How does the RSC work?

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This section provides guidance for Regional Stakeholders Committee (RSC) operations based on the Prince William Sound Area Contingency Plan and lessons learned from past oil spill exercises that have included an RSC.

Getting Started

Once an RSC has been convened, the immediate tasks will be to elect a Chair, establish basic procedures, and become familiar with the response situation. Here are some important steps to remember:

Diagram shows the planning cycle in a spill response.
What is a “Planning P”? This refers to a flow chart often used to visualize the schedule of work and planning that occur during one operational period of an incident response. After the initial steps that occur at the beginning of the response, the schedule enters a “loop” that repeats until the response has concluded. More details.
  1. Elect a Chair. As described in the Prince William Sound Area Contingency Plan, the Liaison Officer from the response organization will chair the group until members elect someone. An ideal Chair will be familiar with oil spill response, but being a good listener, consensus-builder, and spokesperson are just as important.
  2. Agree on rules of procedure.Even if very simple, some basic ground rules can ensure all voices are heard and everyone understands how decisions will be made.
  3. Determine how notes will be captured and reviewed. Options include designating a note-taker, distributing or reading back notes periodically to check consensus, or capturing notes collaboratively on a cloud-based platform.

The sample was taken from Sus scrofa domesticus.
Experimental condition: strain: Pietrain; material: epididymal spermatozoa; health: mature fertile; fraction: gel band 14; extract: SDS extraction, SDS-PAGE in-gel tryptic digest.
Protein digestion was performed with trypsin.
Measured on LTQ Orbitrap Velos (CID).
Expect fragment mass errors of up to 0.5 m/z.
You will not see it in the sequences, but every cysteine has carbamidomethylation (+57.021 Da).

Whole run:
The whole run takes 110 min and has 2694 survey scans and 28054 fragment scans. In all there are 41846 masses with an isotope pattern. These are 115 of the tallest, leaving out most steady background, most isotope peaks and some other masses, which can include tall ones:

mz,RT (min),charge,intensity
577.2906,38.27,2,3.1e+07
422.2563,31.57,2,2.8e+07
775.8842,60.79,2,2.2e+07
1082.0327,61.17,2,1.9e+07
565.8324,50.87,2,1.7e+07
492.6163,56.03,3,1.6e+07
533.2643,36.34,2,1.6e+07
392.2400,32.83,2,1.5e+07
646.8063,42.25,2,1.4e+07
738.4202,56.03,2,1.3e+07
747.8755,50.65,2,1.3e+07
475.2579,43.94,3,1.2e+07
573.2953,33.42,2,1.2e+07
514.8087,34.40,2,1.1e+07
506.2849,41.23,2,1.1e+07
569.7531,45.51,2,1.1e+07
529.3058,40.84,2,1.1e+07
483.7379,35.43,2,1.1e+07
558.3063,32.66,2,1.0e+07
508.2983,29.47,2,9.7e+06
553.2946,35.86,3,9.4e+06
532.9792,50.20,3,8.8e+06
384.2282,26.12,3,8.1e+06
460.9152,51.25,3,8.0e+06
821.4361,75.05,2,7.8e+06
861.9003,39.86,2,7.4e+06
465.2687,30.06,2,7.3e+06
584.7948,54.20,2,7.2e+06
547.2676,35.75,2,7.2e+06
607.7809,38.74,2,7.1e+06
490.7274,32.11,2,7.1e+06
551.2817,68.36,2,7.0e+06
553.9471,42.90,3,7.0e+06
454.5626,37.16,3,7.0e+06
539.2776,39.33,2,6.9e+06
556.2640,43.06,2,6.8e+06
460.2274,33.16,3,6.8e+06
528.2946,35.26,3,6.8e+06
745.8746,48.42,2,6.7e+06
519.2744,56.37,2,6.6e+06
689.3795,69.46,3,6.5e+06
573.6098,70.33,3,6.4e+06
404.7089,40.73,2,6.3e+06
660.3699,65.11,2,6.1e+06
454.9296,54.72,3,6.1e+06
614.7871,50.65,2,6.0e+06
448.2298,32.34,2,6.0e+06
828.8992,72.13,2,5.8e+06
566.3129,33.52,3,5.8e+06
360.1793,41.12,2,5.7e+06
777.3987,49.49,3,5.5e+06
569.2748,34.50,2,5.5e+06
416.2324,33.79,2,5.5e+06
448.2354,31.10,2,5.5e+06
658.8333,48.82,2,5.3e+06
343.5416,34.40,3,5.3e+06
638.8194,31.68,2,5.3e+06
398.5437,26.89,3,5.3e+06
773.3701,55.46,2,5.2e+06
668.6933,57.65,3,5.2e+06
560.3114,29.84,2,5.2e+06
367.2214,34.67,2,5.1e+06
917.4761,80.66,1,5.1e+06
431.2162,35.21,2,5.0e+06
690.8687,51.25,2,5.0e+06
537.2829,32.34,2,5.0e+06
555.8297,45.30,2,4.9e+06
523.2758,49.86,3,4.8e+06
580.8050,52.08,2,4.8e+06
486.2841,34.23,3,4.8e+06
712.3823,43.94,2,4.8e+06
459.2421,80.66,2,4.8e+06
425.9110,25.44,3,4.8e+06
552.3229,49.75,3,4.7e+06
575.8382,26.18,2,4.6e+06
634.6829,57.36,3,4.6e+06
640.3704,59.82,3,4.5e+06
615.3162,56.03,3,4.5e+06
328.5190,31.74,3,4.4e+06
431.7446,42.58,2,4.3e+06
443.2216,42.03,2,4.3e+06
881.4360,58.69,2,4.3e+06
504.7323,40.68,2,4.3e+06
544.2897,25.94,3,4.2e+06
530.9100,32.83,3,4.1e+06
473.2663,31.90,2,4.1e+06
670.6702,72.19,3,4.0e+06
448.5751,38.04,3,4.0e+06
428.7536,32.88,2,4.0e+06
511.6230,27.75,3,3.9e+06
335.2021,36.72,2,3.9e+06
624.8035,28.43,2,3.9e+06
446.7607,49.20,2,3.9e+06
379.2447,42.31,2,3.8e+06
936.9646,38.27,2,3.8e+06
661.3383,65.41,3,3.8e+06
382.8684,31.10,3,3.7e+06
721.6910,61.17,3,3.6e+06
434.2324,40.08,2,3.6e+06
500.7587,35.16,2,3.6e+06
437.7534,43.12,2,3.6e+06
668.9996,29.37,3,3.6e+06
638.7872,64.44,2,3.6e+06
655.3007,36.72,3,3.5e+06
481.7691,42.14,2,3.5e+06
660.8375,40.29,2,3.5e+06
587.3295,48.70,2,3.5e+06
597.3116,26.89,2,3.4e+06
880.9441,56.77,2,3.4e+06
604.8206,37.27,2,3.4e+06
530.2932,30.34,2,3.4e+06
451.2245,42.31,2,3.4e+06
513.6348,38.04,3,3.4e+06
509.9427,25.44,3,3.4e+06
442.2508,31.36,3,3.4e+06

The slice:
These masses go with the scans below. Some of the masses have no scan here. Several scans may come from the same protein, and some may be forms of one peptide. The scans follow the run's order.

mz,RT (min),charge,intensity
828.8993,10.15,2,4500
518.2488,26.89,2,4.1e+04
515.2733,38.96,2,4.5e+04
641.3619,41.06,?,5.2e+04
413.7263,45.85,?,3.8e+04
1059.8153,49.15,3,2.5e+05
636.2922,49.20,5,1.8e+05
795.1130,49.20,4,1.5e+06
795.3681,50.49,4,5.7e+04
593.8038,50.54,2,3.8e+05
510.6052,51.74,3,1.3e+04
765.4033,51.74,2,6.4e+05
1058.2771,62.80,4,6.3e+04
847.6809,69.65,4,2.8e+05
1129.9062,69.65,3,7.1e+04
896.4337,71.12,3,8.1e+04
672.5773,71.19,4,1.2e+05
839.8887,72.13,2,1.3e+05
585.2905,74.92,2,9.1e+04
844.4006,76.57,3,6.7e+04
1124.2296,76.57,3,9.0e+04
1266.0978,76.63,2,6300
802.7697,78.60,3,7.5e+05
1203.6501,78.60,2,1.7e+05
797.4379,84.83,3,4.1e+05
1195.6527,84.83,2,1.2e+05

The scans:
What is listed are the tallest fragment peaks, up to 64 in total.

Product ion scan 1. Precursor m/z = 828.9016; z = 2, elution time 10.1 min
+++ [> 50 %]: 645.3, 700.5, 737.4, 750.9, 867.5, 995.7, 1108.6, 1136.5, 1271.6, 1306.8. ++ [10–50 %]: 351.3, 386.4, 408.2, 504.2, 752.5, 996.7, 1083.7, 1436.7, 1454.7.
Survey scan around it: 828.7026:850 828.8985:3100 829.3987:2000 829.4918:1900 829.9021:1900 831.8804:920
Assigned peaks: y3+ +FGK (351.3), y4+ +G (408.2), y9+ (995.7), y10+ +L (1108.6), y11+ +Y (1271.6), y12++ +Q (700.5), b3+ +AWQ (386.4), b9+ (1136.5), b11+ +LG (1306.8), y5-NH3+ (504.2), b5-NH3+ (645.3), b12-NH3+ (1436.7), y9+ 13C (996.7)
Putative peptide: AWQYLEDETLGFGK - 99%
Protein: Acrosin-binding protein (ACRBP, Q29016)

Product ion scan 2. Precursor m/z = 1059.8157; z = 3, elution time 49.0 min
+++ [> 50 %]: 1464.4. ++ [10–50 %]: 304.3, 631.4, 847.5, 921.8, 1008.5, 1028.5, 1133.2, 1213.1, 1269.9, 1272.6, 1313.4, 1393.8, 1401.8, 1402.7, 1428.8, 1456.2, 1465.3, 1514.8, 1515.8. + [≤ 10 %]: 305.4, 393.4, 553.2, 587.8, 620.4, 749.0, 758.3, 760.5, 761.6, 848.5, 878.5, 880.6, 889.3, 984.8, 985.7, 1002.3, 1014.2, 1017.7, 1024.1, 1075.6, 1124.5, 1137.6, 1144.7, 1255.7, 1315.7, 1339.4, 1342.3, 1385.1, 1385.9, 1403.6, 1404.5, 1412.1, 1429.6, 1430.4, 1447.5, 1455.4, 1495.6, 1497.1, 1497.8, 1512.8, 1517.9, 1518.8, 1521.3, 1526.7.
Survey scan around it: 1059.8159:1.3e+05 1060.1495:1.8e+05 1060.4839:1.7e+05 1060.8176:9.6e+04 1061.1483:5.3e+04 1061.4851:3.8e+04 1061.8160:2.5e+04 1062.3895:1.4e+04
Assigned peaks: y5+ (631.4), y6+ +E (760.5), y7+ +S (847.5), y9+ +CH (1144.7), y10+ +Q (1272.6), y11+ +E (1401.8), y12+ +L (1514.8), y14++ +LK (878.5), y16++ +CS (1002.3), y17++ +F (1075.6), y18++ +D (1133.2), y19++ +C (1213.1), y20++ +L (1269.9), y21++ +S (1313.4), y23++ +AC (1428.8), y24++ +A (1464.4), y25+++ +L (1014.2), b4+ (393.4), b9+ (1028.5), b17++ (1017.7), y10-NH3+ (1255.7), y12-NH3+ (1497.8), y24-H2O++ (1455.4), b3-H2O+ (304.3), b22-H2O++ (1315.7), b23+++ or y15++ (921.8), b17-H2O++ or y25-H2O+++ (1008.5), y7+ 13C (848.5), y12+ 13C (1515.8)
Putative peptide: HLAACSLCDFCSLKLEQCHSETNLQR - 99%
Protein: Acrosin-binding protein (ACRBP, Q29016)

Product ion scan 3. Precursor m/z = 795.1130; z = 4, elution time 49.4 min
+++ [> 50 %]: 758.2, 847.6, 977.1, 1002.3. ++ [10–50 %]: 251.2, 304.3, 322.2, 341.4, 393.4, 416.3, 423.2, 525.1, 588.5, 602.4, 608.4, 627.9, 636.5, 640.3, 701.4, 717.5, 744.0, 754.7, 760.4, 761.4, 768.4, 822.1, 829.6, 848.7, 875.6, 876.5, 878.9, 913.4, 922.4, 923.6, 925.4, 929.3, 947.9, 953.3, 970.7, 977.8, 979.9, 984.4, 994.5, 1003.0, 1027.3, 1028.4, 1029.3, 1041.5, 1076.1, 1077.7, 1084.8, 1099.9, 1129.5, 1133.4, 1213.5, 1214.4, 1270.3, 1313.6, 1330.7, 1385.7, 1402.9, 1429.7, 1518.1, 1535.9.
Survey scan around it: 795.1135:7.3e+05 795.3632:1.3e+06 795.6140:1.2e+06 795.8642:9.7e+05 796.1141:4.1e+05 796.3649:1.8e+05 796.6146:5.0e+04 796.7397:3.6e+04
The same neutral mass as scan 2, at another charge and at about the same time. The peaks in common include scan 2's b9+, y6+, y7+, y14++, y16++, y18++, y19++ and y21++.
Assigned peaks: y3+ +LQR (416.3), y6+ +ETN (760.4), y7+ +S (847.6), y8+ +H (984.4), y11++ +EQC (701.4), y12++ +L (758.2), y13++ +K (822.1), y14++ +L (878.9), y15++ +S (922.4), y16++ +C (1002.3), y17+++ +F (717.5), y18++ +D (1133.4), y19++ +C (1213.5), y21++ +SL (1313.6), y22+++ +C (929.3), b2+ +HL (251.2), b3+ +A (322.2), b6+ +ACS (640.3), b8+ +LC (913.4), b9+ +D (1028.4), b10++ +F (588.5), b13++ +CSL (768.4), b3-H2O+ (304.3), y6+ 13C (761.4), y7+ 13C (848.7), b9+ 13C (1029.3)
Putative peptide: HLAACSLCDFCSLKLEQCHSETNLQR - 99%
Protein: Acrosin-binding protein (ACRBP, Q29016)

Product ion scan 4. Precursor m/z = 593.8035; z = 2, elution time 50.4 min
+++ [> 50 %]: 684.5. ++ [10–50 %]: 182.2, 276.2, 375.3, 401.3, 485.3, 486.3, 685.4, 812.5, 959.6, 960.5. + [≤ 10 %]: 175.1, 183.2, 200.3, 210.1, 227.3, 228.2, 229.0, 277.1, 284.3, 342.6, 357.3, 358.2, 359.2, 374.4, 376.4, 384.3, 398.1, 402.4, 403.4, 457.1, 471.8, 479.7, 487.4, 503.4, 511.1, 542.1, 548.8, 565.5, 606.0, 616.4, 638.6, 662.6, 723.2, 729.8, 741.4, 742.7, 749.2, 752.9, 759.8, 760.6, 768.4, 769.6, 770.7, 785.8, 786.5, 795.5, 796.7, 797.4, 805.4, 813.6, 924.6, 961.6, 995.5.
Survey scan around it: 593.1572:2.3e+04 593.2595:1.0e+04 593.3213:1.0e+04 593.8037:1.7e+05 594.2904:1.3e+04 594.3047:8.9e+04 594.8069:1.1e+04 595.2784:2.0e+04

4. Brief all RSC members on the response situation. Ensure everyone has an opportunity to ask questions and receives all the necessary information even if they arrive at different times.
  5. Identify where the response is in the “Planning P” process. Planning is done in a set cycle during a spill response, often referred to as the Planning P, based around operational periods that culminate in the completion of the Incident Action Plan (IAP). This is a key source of information about the response. The RSC’s priority will be to understand the current plan and identify priority inputs to deliver to the Unified Command to inform the next Incident Action Plan. 
    Helpful tool: Organization of an Oil Spill Response, page 6 describes the “Planning P” in more detail (PDF)
  6. Determine when the RSC’s meeting(s) with Unified Command will take place. These are important opportunities for the RSC to gain information, discuss, and to deliver a message to response decision-makers. These meetings will be a key driver that shapes the RSC’s own schedule.
    Helpful tool:  Potential Community Concerns For RSC Members To Consider (PDF)

Meetings with Unified Command

Meetings with the Unified Command – the response decision-makers – provide a valuable opportunity for the RSC to discuss concerns or suggestions directly with those decision-makers.

Because there are many competing demands on the Unified Command’s time, these meetings are likely to be short (less than 1 hour) and it is important to be prepared. Here are a few suggestions based on past exercises:

  1. The Liaison Officer working with the RSC should be sure everyone knows where and when the meeting will be. The Liaison Officer should also establish with RSC members how schedule changes will be communicated if needed due to the dynamic situation. (If any RSC members are remote, they should have access to all meetings, including with the Unified Command.)
  2. The RSC should select a primary spokesperson. This could be the elected RSC Chair.